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Pollination

It is hard to believe how fast this growing season is flying by, with pulse, cereal, and canola harvest just around the corner we can’t forget about what our corn is up to at this time of year. Most of the corn in Western Canada is in the reproductive phase of growth. Over a two-month span corn plants will go through the six stages of grain fill to reach physiological maturity. For our corn silage friends, the corn plants will only go through about five and a half stages before being harvested for feed.

Corn Growth and Development

Before the corn plants can go through R2- R6 there is a very important yield determining step that needs to happen during R1 – pollination! This newsletter will focus on the process of a proper pollination period in your corn crop.

Tassel Emergence

The first step in the pollination process is tassel (male reproductive structure) emergence. Each tassel is made up of a main tassel stalk and lateral branches, both filled with anthers that contain thousands of pollen grains. Once the tassel is fully emerged from the whorl these pollen grains will begin to shed.

 Pollen Shed & Silking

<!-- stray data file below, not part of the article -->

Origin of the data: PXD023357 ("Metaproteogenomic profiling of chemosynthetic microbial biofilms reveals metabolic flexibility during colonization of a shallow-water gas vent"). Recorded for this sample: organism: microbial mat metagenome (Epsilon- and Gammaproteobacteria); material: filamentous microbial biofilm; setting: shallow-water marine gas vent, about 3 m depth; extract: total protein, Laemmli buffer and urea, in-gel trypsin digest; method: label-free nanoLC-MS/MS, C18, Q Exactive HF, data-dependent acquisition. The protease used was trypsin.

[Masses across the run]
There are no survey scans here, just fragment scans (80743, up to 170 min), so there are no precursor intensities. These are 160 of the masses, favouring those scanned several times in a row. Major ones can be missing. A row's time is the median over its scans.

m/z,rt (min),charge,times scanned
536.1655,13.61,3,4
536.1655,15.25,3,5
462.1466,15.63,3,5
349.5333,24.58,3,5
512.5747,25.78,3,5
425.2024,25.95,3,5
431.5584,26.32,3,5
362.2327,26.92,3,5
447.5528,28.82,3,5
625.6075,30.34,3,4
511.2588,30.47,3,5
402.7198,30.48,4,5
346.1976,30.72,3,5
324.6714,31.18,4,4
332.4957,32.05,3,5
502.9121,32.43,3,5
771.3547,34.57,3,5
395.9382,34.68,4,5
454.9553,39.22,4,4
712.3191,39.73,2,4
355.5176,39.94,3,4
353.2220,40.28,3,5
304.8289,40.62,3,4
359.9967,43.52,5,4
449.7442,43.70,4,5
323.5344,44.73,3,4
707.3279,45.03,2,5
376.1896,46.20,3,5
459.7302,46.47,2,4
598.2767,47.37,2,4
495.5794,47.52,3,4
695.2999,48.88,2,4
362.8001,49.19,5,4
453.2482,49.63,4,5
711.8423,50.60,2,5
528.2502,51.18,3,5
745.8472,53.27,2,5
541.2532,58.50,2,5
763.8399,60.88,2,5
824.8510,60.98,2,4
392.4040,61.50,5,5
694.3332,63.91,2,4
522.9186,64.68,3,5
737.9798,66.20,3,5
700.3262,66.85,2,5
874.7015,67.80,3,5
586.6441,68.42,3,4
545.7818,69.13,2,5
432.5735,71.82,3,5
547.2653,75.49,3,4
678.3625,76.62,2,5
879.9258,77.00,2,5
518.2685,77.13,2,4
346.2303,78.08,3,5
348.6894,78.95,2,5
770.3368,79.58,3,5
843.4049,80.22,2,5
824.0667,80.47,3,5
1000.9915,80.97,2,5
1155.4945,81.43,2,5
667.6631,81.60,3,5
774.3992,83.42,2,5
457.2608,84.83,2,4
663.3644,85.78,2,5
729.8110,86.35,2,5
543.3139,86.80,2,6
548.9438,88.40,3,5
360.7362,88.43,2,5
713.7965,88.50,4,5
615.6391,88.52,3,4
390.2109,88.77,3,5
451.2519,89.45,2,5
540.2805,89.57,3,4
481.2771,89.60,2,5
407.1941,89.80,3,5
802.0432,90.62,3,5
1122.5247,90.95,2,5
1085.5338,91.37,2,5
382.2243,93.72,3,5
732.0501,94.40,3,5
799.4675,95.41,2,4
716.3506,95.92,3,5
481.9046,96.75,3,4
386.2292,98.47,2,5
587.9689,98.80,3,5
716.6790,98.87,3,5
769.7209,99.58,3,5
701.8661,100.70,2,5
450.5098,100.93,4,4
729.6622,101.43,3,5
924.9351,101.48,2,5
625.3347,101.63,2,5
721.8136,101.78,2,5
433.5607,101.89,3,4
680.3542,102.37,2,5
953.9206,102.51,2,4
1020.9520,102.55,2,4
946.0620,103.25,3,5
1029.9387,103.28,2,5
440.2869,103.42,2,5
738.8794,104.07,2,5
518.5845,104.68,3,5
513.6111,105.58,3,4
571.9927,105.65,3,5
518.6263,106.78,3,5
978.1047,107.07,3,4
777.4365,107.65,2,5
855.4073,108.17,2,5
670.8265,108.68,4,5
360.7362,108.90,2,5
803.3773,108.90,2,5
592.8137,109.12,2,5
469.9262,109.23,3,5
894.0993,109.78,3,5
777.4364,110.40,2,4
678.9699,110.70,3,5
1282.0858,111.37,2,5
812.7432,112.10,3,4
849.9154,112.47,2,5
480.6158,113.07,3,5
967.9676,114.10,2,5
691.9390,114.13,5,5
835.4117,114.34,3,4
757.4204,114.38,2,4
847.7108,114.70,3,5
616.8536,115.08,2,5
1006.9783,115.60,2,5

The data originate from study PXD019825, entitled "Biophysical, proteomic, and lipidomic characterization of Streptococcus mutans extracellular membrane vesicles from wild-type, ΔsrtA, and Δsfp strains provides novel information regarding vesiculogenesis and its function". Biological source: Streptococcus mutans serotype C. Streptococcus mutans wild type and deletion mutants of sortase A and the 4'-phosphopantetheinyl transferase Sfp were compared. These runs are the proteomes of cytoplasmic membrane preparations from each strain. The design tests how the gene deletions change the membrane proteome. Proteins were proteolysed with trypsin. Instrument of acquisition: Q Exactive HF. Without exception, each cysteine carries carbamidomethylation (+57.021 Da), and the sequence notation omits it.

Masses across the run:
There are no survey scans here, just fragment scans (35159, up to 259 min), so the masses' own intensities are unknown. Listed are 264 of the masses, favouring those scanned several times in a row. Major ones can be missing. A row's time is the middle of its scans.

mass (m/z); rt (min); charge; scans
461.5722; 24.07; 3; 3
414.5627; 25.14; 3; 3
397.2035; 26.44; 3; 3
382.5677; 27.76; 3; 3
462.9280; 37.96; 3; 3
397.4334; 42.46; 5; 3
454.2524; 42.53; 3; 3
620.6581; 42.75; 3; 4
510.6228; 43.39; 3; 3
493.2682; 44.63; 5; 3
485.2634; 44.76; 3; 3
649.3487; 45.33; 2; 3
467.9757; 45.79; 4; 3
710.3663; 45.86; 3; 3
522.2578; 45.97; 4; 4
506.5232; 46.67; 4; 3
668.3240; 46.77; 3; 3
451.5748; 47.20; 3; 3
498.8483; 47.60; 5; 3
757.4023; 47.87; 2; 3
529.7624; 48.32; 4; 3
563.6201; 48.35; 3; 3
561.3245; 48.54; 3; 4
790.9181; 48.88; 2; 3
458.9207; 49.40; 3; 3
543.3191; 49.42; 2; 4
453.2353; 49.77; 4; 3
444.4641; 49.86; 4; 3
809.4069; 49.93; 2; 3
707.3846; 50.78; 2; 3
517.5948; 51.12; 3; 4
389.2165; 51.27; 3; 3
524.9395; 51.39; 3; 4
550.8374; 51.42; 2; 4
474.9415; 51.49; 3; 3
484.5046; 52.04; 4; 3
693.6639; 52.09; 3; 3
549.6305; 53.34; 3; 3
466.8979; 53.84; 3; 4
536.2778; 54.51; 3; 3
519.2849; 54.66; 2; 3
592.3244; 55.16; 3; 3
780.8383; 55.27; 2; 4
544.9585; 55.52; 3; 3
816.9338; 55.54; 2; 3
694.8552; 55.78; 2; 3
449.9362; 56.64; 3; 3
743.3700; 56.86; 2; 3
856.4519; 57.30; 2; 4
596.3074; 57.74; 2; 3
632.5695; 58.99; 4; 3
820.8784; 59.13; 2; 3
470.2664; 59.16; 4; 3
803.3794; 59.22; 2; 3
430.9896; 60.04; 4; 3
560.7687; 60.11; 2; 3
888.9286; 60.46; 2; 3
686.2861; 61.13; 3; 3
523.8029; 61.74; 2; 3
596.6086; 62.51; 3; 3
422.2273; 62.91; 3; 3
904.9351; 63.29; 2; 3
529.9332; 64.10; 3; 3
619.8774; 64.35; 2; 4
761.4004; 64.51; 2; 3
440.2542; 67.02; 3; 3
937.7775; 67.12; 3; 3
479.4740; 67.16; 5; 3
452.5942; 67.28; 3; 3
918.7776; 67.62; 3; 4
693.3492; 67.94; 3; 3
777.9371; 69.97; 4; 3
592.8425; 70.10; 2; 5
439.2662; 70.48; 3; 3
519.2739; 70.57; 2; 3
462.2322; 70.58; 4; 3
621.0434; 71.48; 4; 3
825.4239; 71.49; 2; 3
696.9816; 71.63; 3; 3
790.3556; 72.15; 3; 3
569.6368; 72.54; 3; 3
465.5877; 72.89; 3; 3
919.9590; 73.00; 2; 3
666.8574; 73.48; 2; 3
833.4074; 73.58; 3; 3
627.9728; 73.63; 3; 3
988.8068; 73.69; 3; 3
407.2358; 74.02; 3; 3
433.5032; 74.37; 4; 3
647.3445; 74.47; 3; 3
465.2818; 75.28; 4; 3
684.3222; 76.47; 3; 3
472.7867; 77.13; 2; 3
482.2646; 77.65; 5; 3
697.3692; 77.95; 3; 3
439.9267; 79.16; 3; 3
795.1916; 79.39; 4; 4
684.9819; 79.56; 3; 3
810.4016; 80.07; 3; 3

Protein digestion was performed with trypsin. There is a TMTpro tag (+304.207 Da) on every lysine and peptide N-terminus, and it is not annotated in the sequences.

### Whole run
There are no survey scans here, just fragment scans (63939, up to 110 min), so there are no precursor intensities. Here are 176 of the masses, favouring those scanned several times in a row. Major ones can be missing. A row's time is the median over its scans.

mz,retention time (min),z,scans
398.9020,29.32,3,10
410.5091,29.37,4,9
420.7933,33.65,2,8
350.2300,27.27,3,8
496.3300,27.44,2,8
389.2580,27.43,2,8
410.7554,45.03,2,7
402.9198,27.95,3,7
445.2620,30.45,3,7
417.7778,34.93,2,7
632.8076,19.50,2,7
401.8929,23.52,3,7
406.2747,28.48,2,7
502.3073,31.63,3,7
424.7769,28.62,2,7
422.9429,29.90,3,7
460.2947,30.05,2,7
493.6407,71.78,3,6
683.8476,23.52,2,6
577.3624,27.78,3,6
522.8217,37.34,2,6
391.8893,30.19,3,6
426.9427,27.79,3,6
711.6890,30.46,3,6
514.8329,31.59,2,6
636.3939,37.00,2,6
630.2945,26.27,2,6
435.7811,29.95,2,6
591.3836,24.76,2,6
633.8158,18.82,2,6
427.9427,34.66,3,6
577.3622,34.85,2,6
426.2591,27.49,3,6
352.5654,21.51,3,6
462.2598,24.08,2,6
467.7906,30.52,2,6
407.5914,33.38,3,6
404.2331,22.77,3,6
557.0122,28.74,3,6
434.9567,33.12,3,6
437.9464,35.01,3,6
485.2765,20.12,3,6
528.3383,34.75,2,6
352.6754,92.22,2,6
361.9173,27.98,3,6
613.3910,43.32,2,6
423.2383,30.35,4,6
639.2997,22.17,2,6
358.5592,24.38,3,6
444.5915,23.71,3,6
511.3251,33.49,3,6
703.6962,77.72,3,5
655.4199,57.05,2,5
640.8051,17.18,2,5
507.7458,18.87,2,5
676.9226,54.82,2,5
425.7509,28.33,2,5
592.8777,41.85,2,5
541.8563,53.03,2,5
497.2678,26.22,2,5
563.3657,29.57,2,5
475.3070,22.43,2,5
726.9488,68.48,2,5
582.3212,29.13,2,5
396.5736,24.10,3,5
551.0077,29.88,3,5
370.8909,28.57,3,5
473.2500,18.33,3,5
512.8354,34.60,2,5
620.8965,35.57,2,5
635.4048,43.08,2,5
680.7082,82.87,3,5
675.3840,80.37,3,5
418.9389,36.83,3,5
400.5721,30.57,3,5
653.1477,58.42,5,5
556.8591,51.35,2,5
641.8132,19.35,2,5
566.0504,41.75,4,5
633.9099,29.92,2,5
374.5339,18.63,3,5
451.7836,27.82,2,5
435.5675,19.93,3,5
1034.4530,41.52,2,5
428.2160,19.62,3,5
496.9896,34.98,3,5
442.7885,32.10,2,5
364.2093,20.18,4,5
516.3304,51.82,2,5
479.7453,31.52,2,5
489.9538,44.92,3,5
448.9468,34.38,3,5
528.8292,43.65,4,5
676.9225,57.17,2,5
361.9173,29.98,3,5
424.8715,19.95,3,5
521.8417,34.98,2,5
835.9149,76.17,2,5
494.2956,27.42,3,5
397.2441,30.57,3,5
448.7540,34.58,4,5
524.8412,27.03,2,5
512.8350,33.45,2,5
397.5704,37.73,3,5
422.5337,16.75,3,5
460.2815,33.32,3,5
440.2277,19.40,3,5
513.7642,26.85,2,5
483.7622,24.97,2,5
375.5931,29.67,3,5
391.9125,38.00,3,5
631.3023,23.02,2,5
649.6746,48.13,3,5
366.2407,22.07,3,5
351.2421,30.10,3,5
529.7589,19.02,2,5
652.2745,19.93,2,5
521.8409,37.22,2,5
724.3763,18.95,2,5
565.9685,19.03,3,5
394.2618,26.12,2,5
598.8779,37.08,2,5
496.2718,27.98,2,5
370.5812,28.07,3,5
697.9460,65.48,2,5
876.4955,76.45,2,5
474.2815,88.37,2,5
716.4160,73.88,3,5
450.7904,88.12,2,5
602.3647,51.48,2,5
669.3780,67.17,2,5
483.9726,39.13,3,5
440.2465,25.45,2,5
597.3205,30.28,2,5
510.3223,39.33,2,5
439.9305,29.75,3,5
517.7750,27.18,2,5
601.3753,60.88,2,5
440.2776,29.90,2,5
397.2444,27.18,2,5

During pollen shed, the pollen will begin to fall from the tassel on to the emerging silks. This process is not continuous, it will stop when the tassel is too wet or too dry and will begin again when conditions are favorable. Pollen shed typically lasts 5 – 8 days with peak pollen shed occurring in the mornings from 9 to 11 am and again in the late afternoon. Most hybrids will tassel and silk at the same time, although there can be variability in different hybrids or conditions. Under good conditions, the silks will all be emerged and ready for pollination within 3 to 5 days. This will provide adequate time to pollinate all silks before pollen shed stops. The pollen of a given plant will rarely fertilize its own silks, 97% or more of the kernels produced by each plant are pollinated by other plants in the same field.

Pollination

The silks develop and elongate from each ovule on the ear (female reproductive cells) and provide a pathway for the pollen (male reproductive cells). A well-developed ear shoot should have 750-1000 ovules (potential kernels) each producing a silk. These silks are equipped with little hairs called trichomes that catch the pollen grains. These pollen grains germinate immediately and start to grow a pollen tube down the silk channel within minutes of coming in contact. This pollen tube grows the length of the silk and fully enters the ovule in 12 to 28 hours creating an immature fertilized kernel that is ready to continue with the grain fill stages R2-R6. Once the ovule is fertilized the silks will detach from the immature kernel, turn brown and die off.

During this very busy and stressful season, please remember to always stay safe!

Additional Reading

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